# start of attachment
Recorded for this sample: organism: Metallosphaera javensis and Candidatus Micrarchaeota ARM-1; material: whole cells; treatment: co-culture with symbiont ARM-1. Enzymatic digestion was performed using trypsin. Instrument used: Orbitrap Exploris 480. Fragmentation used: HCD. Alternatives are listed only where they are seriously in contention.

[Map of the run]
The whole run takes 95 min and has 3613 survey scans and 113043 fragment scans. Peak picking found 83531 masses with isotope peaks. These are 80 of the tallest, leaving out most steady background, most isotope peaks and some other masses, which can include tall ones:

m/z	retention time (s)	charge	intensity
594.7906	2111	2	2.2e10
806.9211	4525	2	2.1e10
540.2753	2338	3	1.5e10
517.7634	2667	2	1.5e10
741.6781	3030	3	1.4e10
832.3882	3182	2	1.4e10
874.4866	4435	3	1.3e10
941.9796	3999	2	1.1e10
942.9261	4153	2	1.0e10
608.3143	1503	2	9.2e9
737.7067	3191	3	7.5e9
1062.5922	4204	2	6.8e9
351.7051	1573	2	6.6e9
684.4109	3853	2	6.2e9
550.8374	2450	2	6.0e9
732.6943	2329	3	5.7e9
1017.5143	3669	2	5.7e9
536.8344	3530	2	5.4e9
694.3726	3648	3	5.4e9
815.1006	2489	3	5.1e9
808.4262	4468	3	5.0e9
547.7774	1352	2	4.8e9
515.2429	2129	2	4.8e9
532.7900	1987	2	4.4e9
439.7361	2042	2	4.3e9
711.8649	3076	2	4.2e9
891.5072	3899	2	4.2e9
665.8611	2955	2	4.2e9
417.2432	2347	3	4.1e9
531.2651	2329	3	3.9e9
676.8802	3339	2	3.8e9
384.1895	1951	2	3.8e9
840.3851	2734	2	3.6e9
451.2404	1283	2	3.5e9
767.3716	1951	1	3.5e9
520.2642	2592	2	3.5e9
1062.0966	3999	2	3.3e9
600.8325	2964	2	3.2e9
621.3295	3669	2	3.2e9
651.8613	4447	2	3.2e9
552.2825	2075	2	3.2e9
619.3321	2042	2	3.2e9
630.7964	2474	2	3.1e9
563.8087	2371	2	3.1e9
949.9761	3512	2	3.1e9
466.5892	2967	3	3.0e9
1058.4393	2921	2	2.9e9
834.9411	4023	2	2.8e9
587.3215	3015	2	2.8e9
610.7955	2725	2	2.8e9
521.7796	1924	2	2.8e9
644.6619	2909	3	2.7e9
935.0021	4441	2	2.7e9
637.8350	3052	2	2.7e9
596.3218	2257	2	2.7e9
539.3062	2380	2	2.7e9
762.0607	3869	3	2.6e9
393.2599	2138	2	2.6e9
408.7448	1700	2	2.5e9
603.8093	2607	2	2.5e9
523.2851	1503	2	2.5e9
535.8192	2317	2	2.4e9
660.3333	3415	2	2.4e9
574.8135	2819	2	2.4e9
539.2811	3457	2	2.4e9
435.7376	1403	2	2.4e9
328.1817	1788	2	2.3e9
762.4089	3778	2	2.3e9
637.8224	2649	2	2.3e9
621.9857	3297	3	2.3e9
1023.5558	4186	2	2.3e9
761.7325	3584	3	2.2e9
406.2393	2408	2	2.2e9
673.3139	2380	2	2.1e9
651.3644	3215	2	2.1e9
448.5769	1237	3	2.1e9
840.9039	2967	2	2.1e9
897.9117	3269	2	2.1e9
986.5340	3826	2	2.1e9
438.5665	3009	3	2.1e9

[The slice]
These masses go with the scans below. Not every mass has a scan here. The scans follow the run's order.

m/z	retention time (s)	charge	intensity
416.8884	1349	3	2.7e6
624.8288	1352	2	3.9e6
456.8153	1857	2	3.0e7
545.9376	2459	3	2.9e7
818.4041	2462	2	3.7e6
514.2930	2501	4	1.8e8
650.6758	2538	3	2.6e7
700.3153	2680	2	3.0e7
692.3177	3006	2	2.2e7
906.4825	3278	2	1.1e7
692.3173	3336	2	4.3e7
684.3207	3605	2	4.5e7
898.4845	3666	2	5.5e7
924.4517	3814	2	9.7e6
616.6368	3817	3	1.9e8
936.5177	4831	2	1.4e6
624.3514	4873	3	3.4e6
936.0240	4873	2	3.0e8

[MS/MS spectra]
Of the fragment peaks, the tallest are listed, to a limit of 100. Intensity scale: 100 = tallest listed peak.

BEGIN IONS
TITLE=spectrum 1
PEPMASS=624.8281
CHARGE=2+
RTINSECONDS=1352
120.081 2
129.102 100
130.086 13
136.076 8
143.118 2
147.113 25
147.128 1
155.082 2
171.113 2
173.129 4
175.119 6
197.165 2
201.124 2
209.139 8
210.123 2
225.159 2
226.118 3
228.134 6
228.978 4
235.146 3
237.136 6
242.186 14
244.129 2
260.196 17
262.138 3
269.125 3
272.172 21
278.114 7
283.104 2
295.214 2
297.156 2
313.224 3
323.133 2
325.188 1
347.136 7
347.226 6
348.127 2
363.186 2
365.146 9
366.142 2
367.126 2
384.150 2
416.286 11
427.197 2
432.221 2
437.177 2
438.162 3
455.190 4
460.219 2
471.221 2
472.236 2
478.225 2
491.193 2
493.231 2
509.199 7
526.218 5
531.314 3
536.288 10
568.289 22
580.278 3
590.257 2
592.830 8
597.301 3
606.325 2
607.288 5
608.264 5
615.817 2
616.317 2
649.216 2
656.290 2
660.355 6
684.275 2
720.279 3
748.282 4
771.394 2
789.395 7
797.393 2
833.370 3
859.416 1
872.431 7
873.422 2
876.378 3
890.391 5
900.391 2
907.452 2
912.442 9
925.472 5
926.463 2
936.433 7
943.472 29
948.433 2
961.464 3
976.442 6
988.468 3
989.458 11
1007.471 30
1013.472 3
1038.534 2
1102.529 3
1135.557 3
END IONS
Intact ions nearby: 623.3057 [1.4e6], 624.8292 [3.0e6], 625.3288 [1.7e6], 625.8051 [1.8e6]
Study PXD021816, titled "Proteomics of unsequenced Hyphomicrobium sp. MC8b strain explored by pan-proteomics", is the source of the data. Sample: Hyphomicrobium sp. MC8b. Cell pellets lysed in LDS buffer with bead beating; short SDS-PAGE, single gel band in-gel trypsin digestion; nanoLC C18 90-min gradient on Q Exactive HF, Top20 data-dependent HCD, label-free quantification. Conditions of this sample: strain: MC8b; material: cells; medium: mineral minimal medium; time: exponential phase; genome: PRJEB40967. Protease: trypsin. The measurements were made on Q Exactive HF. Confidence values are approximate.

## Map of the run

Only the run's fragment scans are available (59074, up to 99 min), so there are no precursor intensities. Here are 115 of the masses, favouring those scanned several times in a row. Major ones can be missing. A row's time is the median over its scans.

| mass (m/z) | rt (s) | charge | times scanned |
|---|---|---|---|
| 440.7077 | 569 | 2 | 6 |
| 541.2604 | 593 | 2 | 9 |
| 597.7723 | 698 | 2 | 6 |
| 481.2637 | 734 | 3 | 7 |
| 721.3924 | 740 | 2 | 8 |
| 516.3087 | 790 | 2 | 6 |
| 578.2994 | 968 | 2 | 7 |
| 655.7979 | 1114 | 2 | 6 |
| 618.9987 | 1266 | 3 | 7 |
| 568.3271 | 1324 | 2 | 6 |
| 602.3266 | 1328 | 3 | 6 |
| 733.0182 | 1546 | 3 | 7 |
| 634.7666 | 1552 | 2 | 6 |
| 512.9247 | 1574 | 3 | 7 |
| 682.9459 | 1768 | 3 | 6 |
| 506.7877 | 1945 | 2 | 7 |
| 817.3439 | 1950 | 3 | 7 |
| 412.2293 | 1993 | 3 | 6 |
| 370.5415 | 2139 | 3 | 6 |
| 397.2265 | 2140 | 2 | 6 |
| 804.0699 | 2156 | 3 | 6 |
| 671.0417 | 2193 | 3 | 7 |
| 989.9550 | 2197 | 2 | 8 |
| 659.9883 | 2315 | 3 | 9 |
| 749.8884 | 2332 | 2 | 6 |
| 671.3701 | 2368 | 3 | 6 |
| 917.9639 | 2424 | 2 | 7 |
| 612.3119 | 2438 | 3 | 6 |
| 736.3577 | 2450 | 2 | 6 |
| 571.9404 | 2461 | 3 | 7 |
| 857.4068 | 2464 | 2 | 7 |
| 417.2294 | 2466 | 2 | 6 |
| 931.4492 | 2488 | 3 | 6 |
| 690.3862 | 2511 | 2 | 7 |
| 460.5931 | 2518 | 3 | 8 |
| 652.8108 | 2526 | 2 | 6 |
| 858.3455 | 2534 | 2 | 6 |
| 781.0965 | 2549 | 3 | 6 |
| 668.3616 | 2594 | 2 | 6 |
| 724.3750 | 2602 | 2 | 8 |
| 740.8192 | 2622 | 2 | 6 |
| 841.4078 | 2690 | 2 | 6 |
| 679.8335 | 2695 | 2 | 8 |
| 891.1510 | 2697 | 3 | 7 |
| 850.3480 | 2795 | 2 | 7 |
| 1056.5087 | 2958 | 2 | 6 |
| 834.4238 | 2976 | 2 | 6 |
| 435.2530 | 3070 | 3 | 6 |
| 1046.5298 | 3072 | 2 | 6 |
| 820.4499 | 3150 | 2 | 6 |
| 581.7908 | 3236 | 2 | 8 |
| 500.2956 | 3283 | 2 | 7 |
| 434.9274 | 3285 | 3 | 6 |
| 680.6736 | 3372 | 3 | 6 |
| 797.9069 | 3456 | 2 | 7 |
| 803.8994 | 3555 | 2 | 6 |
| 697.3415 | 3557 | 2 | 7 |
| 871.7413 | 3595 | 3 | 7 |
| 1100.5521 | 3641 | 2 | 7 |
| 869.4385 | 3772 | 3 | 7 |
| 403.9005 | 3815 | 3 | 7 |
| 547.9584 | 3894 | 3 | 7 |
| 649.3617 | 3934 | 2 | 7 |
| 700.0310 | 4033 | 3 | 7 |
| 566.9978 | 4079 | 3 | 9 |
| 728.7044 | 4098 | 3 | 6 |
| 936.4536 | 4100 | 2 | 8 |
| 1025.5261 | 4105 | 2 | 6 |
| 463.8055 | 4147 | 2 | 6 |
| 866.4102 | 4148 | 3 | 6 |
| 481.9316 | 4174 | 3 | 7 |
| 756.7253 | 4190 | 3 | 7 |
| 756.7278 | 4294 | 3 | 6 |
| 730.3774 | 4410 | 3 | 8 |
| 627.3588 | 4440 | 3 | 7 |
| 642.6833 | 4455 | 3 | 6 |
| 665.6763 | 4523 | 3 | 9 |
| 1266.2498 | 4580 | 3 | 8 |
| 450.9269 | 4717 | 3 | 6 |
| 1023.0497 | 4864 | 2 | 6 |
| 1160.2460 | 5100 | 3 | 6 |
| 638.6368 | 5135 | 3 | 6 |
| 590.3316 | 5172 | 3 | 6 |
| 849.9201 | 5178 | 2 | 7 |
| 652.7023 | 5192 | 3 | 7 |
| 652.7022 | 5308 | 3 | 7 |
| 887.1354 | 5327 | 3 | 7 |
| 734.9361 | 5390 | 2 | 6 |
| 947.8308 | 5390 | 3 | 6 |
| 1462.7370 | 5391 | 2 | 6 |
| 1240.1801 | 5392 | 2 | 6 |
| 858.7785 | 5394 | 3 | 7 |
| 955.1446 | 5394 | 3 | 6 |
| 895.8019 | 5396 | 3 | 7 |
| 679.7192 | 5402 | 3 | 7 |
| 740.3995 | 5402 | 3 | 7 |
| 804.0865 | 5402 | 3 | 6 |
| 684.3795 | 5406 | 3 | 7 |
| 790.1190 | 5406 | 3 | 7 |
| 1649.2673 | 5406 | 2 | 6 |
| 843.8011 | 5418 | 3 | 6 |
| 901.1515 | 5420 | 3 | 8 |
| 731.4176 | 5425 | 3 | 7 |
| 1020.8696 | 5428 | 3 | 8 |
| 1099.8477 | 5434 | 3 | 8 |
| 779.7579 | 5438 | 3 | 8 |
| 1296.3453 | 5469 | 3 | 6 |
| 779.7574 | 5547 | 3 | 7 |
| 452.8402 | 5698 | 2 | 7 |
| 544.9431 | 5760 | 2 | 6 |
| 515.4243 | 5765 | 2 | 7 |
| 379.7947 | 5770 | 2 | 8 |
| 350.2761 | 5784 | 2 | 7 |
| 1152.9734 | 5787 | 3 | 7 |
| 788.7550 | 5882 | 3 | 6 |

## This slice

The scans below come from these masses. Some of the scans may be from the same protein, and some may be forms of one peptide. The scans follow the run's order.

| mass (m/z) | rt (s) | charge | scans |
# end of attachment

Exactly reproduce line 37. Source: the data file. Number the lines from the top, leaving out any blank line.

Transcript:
840.3851	2734	2	3.6e9